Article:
Since it’s Autism Awareness Month, I wanted to share some old posts on being a pastor with autism. This one is from 2008 and talks about the positives of being a minister who happens to be autistic.
But I do think there are some things a pastor who has Aspergers can do. I stumbled accross a list of positive traits of those with an autistic spectrum disorder. Here are some that I think are important in my situation:
2. People on the Autism Spectrum Live in the Moment
What I have found so interesting as a pastor, is how churches tend to be focused everywhere but right now. If someone has an idea, the first thing people want to do is study it. That isn’t a bad thing, but sometimes it seems like a way to not do something. I think that Aspies tend to be focused on the now and aren’t thinking far ahead about consequences.
One morning, I talked with Daniel about my lack of common sense. He noticed that I just tend to do something, not thinking about the consequences, while he is thinking about every possible reaction.
Churches seem to want to wait for something to happen. When the right pastor comes. When the new bishop arrives. When the new youth pastor is hired. Then something will happen. But the fact is NOW is the time. If churches and especially mainline churches are going to change and thrive, they have to stop waiting for When. They need to start living in the NOW.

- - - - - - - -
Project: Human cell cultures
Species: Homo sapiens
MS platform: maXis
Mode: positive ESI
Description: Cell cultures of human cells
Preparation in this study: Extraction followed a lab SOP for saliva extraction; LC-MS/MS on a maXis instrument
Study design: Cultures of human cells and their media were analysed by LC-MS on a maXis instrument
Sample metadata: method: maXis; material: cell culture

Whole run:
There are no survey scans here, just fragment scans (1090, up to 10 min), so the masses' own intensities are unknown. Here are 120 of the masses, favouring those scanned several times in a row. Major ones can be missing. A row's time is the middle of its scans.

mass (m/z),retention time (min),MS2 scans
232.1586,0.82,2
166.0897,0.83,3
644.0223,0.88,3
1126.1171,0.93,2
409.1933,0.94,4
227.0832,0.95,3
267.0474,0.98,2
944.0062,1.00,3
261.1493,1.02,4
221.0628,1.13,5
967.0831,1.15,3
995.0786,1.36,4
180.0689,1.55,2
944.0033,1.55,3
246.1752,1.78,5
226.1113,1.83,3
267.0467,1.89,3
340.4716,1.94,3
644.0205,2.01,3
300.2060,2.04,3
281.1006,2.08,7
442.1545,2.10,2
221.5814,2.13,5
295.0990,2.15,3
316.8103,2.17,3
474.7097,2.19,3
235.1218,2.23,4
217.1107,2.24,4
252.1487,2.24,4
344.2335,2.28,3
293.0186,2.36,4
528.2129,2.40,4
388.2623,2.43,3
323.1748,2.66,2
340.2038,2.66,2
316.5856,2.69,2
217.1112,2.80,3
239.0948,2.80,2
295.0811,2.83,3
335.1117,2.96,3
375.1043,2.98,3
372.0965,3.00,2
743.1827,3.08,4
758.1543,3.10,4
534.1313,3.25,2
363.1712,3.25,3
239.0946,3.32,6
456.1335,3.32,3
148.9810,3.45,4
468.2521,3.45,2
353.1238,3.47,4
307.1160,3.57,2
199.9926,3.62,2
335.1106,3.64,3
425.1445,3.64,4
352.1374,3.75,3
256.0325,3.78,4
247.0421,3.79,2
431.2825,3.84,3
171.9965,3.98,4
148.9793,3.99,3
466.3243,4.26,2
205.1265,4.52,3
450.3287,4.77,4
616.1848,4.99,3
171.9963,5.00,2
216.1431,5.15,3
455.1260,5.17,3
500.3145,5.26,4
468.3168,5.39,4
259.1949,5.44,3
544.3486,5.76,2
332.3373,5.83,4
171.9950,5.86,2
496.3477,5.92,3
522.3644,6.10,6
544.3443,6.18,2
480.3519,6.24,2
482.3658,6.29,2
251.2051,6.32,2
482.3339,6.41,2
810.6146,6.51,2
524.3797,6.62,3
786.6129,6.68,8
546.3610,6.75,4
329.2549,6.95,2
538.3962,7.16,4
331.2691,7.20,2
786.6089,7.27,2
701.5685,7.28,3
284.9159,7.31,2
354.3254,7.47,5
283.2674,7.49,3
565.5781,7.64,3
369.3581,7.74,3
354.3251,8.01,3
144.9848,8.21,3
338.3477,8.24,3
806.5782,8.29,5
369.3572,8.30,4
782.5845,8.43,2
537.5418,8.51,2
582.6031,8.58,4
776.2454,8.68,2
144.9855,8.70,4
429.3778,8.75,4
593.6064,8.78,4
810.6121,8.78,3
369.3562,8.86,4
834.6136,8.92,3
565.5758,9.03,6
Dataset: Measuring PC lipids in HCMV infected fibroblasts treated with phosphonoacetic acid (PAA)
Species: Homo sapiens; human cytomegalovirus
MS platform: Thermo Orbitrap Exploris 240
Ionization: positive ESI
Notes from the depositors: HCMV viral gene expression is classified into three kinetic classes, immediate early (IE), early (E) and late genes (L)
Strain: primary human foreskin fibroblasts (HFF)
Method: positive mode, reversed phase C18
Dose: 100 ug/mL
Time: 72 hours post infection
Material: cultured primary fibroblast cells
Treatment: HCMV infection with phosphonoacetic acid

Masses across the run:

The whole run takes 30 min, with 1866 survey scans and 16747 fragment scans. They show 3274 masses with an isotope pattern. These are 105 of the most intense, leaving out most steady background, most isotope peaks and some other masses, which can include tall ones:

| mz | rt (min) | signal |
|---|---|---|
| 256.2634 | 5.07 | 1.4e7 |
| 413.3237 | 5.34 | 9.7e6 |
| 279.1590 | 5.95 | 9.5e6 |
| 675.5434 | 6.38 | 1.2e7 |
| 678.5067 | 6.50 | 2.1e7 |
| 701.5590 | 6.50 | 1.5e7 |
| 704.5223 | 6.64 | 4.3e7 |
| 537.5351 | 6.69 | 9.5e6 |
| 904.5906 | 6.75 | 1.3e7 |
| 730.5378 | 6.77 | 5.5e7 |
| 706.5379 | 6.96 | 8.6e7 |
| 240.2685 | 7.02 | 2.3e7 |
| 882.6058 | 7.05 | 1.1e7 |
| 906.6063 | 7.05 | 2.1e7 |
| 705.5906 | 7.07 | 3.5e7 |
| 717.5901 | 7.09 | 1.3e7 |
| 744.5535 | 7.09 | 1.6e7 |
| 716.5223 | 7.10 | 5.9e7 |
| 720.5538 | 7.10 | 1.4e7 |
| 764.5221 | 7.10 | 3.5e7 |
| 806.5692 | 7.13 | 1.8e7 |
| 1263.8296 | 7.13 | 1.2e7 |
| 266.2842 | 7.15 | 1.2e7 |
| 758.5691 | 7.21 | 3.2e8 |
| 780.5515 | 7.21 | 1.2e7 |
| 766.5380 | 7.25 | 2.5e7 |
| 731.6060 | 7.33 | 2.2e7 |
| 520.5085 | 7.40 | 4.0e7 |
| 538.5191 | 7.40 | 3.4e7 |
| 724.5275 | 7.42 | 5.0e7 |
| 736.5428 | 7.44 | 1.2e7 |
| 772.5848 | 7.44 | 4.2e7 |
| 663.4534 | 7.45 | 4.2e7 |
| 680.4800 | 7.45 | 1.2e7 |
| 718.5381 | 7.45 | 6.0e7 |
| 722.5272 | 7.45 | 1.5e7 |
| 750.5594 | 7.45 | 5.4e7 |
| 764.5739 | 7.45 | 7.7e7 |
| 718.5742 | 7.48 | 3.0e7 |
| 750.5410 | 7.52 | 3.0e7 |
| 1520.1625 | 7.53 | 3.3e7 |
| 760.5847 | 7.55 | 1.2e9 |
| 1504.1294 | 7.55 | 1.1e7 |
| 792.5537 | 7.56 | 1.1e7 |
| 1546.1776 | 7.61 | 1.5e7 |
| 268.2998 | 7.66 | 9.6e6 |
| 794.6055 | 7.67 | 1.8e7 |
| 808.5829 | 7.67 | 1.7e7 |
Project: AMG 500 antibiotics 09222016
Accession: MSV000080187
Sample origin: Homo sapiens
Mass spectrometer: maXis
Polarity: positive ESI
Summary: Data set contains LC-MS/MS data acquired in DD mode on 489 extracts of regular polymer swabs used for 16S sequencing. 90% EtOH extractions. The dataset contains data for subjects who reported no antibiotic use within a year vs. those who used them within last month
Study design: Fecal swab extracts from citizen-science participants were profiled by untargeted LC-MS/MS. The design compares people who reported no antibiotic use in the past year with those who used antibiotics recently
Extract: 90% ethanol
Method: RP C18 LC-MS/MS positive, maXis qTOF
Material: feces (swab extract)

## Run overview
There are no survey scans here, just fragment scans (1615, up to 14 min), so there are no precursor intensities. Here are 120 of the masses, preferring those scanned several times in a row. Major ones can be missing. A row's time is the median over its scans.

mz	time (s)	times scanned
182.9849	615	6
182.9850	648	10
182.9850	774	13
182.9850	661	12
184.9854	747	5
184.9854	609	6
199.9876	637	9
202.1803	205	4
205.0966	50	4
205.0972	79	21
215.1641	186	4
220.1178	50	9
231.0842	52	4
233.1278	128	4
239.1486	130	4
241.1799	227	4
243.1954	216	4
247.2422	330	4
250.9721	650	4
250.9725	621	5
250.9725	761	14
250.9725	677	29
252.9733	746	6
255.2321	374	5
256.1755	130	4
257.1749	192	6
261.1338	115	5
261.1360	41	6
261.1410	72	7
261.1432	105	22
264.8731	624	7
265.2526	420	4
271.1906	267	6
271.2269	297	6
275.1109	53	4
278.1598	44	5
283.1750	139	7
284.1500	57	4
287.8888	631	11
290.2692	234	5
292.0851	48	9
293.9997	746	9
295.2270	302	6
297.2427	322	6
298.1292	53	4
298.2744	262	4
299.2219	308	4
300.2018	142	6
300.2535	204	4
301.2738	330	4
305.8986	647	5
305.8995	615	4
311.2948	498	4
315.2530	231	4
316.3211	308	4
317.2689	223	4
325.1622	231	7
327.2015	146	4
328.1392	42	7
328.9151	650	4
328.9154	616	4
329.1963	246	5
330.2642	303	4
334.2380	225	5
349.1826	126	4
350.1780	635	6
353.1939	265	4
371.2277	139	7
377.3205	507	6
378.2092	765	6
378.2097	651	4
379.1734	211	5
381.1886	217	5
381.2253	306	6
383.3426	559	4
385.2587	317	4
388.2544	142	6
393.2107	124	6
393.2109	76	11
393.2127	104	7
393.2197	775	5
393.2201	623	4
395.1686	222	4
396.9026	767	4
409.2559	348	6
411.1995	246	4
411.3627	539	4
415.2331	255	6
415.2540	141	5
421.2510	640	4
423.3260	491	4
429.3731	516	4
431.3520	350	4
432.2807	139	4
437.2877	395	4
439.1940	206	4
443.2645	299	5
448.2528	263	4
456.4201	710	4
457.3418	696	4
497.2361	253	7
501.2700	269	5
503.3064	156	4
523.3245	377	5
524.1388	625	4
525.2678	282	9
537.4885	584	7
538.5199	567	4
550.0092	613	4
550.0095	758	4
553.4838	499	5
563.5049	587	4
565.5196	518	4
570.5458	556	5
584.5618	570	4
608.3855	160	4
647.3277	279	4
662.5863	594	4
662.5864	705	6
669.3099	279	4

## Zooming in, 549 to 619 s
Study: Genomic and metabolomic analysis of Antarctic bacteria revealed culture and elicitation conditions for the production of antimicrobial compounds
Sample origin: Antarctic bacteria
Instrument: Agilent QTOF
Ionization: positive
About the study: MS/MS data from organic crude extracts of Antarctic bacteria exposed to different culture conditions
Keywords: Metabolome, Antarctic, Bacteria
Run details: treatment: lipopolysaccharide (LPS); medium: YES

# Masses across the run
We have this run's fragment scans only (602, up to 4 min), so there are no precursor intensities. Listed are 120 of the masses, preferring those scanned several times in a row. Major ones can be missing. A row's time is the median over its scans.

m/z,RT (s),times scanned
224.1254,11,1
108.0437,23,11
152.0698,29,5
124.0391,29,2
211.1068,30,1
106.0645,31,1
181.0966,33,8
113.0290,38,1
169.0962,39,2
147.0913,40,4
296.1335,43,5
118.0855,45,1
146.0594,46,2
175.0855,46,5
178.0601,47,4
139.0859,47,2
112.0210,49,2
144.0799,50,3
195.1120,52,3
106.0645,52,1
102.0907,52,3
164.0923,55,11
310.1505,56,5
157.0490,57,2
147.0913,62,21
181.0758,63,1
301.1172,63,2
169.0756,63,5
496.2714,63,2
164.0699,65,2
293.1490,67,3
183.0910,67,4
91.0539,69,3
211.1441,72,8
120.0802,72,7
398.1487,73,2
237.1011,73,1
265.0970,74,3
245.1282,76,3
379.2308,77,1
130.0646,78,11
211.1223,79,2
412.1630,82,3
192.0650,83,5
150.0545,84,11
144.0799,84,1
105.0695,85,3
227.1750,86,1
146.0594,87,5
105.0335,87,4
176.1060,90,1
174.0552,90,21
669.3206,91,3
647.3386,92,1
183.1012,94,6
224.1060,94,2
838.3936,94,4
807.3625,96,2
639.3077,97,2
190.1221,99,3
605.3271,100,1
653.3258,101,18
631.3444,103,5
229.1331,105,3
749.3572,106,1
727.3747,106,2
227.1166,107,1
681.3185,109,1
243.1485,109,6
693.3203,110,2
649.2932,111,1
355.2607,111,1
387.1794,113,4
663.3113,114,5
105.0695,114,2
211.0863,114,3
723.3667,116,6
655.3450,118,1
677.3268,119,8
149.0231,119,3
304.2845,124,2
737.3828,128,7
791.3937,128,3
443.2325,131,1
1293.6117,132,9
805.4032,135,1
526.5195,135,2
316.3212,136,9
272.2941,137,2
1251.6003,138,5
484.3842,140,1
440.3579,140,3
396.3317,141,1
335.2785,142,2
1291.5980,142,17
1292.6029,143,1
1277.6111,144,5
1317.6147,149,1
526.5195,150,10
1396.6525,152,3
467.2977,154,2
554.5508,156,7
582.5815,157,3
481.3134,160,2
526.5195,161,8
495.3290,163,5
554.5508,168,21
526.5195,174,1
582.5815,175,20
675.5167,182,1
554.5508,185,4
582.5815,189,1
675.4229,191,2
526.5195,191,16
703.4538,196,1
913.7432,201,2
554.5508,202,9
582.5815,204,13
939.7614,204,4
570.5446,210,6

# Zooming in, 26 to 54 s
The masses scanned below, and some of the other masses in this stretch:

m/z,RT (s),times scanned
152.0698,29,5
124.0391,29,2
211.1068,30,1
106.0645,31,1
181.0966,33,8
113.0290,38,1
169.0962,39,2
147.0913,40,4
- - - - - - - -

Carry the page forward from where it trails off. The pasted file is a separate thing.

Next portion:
4. Autistic People are Passionate
My biggest passions are trying to get the church out into cyberspace and good worship and preaching. My eagerness in those areas tend to bother others, probably because I’m so focused and passionate on those things. But really, don’t you WANT to have a pastor that’s excited rather than one that is friendly, but passionless? I’ve been around enough pastors that are basically coasting, and it ain’t pretty. You might have an odd pastor if you call one that is an aspie, but they will be passionate about their call.
5. People with Autism Are Not Tied to Social Expectations
For some reason, pastors are some of the best people at trying to keep up appearances. They might be suffering from terrible depression, but will never reveal it to others or even get help because of pride.
An aspie pastor doesn’t care about social expectations. They are who they are. I recently shared my diagnosis with a fellow pastor and he was glad I was being so honest about this since most pastors tend to not share their messy parts. I found that rather odd and still do. Why would one hide their problem? Why would one not seek help? Isn’t that the logical and Christian thing to do? Aren’t we supposed to live honest lives?
The fact is, my having Aspergers doesn’t mean I need to give up my call. No, I won’t be your typical pastor. But as the old saying goes, why be normal?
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